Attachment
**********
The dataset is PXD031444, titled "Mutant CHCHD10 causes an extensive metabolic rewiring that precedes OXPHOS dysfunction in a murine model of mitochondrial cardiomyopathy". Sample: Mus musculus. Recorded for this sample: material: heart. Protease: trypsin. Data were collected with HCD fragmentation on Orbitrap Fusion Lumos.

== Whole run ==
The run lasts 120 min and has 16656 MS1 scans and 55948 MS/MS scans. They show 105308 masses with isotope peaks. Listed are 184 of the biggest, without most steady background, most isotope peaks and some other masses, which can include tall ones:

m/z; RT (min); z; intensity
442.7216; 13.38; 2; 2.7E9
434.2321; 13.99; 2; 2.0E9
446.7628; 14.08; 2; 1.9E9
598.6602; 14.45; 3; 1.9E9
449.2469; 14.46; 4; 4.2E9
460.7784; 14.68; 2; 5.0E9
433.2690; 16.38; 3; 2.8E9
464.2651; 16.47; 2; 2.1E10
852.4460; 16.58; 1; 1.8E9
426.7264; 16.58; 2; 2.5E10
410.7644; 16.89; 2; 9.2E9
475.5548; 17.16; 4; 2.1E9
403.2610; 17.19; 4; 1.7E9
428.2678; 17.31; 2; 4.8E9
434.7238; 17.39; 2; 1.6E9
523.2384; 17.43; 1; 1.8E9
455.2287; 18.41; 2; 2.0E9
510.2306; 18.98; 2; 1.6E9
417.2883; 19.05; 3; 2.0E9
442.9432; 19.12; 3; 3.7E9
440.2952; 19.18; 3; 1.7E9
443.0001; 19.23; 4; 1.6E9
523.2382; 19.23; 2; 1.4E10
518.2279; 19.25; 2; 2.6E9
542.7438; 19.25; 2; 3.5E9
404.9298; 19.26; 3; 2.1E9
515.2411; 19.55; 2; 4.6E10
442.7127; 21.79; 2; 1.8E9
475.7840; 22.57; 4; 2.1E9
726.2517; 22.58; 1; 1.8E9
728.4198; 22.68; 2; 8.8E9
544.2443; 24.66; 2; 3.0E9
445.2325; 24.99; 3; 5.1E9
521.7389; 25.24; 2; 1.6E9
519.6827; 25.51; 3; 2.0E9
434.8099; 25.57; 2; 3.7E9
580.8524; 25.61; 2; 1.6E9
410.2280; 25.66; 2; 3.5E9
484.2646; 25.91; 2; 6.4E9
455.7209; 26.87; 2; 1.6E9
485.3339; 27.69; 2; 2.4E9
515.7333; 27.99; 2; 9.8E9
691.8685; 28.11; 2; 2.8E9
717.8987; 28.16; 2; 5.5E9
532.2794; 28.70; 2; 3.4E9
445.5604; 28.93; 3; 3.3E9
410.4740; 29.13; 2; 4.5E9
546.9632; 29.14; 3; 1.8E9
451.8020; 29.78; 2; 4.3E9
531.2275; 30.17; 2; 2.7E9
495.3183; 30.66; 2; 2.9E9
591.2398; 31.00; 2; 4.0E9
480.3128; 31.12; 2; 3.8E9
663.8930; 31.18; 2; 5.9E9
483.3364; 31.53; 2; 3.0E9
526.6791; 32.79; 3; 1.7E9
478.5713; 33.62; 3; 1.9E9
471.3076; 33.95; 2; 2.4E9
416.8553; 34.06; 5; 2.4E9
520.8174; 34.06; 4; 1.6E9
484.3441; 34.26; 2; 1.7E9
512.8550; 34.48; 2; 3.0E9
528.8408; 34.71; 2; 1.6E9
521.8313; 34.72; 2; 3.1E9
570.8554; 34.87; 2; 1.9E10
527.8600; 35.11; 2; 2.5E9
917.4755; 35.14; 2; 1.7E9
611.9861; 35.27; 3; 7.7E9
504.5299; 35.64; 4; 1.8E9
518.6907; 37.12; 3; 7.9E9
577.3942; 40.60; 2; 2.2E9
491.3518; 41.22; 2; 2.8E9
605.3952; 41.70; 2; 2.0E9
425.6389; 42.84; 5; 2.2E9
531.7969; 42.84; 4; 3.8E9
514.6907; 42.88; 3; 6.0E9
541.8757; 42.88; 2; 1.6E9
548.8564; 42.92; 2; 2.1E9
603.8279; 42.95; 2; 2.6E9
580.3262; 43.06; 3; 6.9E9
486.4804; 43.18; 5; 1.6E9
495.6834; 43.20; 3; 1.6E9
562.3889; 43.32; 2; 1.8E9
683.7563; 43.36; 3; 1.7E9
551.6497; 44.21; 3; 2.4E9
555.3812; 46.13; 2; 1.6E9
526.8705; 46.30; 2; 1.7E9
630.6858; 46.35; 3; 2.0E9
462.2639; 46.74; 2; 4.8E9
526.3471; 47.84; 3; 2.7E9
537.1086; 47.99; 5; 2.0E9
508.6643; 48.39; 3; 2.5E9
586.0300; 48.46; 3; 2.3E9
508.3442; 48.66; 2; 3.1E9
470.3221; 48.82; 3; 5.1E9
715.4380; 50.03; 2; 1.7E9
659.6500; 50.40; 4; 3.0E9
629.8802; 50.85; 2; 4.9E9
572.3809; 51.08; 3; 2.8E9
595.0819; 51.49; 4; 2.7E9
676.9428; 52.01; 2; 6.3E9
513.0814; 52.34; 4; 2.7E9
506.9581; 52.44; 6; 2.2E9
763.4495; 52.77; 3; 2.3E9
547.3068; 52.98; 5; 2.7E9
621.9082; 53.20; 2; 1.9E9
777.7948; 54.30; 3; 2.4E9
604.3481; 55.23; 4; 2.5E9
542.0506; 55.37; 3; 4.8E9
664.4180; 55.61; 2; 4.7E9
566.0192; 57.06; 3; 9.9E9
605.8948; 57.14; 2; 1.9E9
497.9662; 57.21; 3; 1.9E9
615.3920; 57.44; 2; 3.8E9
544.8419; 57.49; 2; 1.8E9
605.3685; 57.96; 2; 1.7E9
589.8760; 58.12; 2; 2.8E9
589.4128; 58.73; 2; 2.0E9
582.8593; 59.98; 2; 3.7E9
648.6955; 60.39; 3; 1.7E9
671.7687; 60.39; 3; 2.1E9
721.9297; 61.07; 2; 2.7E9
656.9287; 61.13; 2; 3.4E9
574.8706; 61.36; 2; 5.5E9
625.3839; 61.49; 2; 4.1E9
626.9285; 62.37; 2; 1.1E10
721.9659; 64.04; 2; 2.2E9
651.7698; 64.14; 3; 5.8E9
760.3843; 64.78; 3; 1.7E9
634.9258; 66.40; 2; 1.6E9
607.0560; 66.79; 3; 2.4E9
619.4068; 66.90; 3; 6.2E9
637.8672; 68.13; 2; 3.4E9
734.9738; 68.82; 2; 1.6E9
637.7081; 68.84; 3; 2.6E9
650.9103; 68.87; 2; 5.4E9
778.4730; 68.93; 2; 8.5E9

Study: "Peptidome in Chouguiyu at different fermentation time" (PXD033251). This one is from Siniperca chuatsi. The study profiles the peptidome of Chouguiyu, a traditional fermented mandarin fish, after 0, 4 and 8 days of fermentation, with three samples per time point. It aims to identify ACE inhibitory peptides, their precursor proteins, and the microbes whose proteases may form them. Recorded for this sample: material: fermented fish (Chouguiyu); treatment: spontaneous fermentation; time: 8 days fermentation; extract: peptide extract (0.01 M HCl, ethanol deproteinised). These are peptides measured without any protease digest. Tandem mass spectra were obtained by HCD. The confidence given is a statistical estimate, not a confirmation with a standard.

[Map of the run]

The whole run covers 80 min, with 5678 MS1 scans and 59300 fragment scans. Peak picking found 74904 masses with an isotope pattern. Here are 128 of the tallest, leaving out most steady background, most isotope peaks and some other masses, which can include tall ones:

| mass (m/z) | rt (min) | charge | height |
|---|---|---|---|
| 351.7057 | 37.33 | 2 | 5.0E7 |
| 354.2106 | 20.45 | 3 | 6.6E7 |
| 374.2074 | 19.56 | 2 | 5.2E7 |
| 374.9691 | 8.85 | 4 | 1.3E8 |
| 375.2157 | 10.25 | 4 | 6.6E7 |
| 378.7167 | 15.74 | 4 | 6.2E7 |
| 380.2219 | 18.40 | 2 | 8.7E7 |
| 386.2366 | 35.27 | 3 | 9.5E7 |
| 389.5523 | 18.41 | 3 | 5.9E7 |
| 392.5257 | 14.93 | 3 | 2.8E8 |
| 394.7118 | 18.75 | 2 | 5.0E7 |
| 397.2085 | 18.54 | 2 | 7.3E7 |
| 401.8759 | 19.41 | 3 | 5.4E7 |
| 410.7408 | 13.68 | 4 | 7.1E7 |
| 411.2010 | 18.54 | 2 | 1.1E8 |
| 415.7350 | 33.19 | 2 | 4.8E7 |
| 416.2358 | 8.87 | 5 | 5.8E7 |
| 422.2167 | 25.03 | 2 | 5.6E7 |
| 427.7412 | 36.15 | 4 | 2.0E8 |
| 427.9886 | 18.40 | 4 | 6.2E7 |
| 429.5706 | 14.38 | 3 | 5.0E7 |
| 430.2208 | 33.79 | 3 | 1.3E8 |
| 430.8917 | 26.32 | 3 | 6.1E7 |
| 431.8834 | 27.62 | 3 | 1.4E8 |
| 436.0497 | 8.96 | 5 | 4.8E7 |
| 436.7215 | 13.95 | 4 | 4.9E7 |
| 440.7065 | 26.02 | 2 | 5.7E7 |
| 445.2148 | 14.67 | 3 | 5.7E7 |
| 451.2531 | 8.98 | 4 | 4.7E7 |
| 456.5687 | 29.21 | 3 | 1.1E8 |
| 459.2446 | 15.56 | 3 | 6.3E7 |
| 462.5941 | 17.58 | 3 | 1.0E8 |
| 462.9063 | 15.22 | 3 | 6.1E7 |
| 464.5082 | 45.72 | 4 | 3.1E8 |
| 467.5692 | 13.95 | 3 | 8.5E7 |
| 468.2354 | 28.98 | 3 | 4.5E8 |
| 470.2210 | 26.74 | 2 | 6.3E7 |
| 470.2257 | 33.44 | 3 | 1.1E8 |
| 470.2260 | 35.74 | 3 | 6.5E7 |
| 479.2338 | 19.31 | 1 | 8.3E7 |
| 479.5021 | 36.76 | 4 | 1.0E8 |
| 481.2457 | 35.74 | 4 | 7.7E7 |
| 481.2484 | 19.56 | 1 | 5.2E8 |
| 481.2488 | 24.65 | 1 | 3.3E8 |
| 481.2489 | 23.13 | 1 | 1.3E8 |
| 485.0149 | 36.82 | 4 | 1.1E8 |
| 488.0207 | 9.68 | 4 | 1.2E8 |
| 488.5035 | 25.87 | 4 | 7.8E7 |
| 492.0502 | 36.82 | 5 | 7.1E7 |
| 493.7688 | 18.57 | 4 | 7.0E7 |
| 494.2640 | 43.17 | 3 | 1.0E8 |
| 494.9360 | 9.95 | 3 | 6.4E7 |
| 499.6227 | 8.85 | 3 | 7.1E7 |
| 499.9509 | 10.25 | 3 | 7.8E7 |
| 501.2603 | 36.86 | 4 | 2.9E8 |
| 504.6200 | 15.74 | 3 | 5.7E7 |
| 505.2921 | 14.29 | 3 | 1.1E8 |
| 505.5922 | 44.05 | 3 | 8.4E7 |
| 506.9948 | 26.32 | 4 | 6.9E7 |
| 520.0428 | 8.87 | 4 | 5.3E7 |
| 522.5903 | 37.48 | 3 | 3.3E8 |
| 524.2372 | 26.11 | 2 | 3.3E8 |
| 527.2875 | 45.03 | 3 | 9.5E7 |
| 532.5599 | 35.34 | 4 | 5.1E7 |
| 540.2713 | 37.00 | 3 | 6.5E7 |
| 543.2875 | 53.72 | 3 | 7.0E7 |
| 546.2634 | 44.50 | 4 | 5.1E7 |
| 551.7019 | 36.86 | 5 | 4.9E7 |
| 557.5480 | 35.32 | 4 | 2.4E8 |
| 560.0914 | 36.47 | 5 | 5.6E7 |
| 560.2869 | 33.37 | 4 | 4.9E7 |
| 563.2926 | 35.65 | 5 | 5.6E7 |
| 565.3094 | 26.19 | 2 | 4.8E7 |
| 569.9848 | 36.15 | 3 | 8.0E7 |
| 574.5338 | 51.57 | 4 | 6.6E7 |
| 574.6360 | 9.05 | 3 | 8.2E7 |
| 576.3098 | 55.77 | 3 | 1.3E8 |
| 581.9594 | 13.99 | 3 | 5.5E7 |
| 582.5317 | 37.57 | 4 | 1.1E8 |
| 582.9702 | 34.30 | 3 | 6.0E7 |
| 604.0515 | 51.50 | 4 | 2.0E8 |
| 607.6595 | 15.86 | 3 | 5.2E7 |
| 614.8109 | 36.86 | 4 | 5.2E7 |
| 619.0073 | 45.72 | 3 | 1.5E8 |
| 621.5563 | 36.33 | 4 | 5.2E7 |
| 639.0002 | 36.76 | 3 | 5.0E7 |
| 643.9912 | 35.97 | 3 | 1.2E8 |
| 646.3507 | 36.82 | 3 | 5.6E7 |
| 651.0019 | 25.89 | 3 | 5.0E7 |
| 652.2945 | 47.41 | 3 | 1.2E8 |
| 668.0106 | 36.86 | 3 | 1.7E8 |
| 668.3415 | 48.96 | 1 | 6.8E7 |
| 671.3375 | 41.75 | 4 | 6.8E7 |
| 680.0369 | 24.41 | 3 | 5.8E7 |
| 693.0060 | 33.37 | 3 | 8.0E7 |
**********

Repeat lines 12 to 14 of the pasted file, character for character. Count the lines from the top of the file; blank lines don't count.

464.2651; 16.47; 2; 2.1E10
852.4460; 16.58; 1; 1.8E9
426.7264; 16.58; 2; 2.5E10